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I was assaulted for using an accessible toilet

TraveltoRecovery Member Posts: 1 Listener

My name is Jenni. After Breast Cancer treatment, I was left with mobility issues and chronic fatigue which affect my day to day life. I started travelling as I realised how short life can be and I wanted to see the world. I set up Travel to Recovery, a travel blog to offer tips and advice to other disabled people on how travel is still possible. I want to encourage everyone to live their travel dreams.

I am in my 30’s and when I am not having treatment I look well. Not all disabilities are visible. I must admit before I had cancer treatment, I might have looked at some people and thought there was nothing wrong with them. Now I am more aware of disabilities, I am a little ashamed of how I might have perceived others in the past, but I know I would never have intervened and stopped them from using any disabled facilities. For a start is it none of my business and secondly in this day when people who have disabilities do not sit and hide at home but try and get on with daily life, you never know someone’s circumstances.

I have had people stopping me from going into disabled toilets. I have a radar key, I have a blue badge, I have incontinence issues and when I need to go, I need to go. Sometimes when I use a walking cane nothing is said but if I go in without mobility aids, the looks I get are hurtful.

jenni stood with thumbs up wearing a scuba diving mask with blue sea in background

I know people are thinking I am not entitled to use these amenities and I wish more than anything that I didn’t have to use disabled facilities but sometimes I do.

One day I was desperate for the toilet. My medication can cause chronic diarrhea which is embarrassing enough but as I opened the toilet door a lady hung onto the door handle shouting “you have no right to go in there, this is for people who are in wheelchairs”. She was screaming at me in a hysterical manner: I was actually a little worried for my safety I thought she was going to attack me.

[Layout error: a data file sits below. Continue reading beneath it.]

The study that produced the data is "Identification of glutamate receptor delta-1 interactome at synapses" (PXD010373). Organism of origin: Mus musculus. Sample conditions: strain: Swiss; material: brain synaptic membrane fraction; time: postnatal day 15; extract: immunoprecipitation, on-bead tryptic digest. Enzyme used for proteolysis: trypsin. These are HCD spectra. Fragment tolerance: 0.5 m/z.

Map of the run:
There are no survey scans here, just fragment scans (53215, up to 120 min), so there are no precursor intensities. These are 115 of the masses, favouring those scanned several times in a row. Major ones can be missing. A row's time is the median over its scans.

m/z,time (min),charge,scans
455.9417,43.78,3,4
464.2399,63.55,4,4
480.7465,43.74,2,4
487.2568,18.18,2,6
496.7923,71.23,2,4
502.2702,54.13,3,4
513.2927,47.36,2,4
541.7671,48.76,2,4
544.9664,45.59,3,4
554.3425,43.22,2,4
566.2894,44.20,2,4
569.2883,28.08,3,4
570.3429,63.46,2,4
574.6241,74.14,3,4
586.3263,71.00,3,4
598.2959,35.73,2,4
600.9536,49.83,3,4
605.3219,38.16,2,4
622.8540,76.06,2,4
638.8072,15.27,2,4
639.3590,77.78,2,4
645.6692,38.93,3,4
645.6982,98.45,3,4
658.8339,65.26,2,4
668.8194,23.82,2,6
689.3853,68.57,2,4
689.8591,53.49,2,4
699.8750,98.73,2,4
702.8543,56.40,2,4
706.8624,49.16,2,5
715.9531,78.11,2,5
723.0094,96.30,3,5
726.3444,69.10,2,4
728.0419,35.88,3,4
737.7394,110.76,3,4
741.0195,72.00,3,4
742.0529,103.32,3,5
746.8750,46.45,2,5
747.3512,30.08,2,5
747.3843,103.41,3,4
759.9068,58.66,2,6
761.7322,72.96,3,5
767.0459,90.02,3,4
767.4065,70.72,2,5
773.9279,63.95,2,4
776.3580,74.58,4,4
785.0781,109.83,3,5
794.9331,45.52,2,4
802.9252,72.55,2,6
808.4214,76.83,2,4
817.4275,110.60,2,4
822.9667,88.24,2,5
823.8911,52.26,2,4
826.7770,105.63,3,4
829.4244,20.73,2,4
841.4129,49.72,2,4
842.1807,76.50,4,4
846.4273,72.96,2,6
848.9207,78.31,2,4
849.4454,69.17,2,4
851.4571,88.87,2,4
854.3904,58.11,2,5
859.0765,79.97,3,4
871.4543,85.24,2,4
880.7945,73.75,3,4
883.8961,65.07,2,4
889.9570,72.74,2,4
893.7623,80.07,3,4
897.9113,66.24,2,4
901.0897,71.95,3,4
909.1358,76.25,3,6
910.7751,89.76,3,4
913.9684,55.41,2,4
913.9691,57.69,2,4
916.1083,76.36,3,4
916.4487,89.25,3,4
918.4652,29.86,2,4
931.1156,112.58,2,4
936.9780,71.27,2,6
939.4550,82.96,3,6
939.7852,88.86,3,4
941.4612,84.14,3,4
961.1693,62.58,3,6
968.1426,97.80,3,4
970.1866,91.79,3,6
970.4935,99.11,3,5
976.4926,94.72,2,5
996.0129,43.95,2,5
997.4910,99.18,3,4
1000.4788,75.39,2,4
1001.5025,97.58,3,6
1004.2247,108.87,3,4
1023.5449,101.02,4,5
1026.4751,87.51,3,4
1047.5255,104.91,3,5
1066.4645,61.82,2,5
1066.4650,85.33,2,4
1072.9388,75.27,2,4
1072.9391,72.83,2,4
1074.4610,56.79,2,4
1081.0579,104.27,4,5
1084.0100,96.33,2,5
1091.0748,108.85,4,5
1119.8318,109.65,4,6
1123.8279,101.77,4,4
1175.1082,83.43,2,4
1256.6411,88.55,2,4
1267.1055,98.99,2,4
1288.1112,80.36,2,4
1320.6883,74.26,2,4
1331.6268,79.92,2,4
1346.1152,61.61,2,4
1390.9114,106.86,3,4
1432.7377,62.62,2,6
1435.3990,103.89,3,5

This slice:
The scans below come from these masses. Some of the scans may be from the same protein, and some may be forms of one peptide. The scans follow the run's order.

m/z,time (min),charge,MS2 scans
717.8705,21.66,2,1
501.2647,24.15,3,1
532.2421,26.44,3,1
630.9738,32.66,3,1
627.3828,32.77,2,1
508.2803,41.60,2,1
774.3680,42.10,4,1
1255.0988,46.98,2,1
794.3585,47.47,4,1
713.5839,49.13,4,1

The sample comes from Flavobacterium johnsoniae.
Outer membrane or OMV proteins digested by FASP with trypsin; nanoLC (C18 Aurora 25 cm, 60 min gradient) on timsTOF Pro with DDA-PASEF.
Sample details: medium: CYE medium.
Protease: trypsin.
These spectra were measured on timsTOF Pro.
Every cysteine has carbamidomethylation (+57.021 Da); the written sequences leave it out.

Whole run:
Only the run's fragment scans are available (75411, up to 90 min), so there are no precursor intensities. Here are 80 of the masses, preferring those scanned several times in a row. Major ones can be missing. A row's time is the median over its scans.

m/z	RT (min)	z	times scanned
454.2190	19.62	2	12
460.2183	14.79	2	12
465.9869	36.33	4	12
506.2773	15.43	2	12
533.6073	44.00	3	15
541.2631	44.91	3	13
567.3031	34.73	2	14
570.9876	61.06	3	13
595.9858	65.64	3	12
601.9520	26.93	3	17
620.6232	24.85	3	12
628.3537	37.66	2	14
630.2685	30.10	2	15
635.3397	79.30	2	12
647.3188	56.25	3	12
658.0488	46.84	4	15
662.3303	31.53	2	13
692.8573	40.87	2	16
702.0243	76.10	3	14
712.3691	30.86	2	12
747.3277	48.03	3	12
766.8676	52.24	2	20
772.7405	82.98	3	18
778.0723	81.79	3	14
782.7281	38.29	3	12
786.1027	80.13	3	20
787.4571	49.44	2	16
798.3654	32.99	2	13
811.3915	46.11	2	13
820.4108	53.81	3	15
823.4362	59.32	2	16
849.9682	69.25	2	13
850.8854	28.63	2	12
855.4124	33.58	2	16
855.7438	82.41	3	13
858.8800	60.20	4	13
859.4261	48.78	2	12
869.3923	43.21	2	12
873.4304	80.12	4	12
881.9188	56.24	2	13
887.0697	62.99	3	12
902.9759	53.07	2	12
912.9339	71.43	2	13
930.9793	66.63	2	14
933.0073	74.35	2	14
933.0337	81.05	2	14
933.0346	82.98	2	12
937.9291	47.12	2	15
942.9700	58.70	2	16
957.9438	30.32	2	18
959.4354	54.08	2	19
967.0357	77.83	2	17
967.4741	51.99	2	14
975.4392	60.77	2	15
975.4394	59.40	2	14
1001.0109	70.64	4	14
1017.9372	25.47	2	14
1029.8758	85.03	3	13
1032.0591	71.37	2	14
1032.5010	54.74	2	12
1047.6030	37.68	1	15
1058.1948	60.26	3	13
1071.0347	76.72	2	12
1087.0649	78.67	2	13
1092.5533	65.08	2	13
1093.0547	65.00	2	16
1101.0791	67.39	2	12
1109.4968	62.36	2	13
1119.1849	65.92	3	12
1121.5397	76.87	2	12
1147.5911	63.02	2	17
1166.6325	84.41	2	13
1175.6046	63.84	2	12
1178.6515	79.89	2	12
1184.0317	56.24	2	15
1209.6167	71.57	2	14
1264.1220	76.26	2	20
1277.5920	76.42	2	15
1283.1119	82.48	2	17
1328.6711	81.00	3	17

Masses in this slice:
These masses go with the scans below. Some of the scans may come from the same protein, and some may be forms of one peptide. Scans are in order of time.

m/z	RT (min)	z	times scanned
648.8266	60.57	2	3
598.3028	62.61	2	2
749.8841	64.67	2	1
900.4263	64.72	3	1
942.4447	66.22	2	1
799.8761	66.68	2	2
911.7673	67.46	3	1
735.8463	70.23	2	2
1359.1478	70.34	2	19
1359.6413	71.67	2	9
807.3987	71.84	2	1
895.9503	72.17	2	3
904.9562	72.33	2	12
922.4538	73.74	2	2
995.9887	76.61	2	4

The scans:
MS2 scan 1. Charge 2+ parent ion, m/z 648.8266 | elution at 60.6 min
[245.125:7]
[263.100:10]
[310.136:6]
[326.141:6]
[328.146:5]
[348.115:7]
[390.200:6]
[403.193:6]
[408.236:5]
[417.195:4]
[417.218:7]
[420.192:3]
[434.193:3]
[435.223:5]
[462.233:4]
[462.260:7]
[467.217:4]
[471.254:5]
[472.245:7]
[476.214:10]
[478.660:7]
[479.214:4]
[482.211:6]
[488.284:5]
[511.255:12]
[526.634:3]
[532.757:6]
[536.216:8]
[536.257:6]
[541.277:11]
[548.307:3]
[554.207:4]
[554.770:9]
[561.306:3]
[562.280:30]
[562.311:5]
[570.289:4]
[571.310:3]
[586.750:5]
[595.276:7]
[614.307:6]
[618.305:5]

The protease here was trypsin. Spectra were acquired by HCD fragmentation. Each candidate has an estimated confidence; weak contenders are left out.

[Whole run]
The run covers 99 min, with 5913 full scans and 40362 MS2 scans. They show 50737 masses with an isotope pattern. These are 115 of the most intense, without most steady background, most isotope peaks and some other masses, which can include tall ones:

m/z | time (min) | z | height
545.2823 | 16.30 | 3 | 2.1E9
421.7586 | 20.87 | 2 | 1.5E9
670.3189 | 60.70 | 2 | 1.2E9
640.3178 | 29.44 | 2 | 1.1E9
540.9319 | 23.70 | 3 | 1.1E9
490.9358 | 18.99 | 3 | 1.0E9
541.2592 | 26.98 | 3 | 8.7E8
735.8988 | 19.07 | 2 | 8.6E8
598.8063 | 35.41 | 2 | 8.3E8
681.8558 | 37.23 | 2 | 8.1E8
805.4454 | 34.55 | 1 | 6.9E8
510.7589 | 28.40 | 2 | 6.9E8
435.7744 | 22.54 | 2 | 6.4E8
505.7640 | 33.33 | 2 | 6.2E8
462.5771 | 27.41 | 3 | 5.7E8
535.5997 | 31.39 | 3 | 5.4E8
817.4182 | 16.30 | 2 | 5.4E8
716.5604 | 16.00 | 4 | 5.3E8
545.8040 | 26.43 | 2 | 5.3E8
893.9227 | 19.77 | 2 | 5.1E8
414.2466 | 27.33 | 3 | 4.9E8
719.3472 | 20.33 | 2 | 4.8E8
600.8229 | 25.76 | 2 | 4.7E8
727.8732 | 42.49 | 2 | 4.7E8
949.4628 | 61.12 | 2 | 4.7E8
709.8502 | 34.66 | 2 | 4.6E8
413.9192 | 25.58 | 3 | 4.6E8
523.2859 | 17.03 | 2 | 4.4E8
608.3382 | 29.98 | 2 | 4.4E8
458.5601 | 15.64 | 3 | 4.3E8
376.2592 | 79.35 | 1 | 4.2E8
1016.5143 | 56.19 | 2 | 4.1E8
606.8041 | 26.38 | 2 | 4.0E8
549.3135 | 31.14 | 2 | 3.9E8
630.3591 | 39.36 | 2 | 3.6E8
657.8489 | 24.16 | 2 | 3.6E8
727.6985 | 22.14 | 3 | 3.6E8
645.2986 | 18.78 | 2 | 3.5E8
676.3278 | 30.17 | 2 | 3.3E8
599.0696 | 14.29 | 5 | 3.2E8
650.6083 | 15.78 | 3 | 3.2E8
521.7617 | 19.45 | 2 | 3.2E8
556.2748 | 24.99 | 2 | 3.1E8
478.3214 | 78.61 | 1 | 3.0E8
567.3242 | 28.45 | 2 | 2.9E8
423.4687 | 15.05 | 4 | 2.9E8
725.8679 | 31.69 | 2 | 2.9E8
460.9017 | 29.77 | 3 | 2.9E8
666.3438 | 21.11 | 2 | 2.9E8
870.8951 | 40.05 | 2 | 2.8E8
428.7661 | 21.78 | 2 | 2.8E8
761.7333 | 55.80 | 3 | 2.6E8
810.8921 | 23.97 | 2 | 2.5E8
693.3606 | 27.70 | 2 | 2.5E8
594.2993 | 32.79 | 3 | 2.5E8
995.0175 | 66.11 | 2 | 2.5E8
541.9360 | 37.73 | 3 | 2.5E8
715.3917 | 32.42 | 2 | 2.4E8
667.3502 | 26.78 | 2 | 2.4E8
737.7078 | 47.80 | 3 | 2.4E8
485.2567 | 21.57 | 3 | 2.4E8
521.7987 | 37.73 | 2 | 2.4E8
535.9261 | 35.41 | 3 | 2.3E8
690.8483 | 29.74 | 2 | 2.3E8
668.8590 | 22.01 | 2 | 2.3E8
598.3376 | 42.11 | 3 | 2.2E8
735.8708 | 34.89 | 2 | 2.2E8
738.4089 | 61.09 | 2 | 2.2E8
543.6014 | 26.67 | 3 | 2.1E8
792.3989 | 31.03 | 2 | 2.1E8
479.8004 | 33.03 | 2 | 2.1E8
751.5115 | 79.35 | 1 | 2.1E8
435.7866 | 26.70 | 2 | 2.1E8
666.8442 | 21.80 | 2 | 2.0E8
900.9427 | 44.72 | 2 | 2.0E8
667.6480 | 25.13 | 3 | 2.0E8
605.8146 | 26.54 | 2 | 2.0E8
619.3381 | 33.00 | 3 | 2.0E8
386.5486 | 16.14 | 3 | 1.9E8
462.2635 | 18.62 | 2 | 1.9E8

At first, I was in complete shock. I get self-conscious as it is using disabled toilets, but to have someone shouting at me and then people walking past having a good old stare I felt so humiliated. I had to get her off the toilet door before I had an accident and my main concern was getting into the toilet, so I just shouted “I have cancer and I am about to **** myself”, and I managed to pull the door shut.

Luckily I got to the toilet in time, but as the situation hit me I got really upset. I was alone, and I didn’t want to go outside in case she was still waiting for me or if there were other people ready to shout at me. What right does anyone have to humiliate someone like that?

It made me self-conscious for quite some time. I don’t use disabled toilets unless I need to, but people need to change their attitudes. Just because someone doesn’t look disabled, it doesn’t mean they’re not.

Have you had similar experiences with accessible toilets? Do tell us about it in the comments below!


  • AnkyieSpon
    AnkyieSpon Member Posts: 138 Pioneering
    @TraveltoRecovery I am so sorry you had to experience that. I really don't understand what people are thinking when they behave this way. I have IBS so I have been in urgent situation like yours ?. 
    I remember the first time I was given that look. I was at the theater, west end not a local one so was totally shocked when I asked for the key to the disabled toilet that I was looked up and down and asked why? She then saw my tfl badge "please offer me a seat" but still looked judging me. I got really upset. I only used disabled toilet when I'm in slot of pain, or fatigue is very bad, or other toilets have lots of stairs. The manager came over to see what the problem was as I was getting upset and by this stage there was a cue and he did the same. I was disgusted! I've had the same at my local gym when I asked for disabled shower key and I educated the lady in not all disabilities are visible and they should get with the times and change sign to accessible like other places were doing. The next time she saw me she had obviously done her research as she could not stop apologising.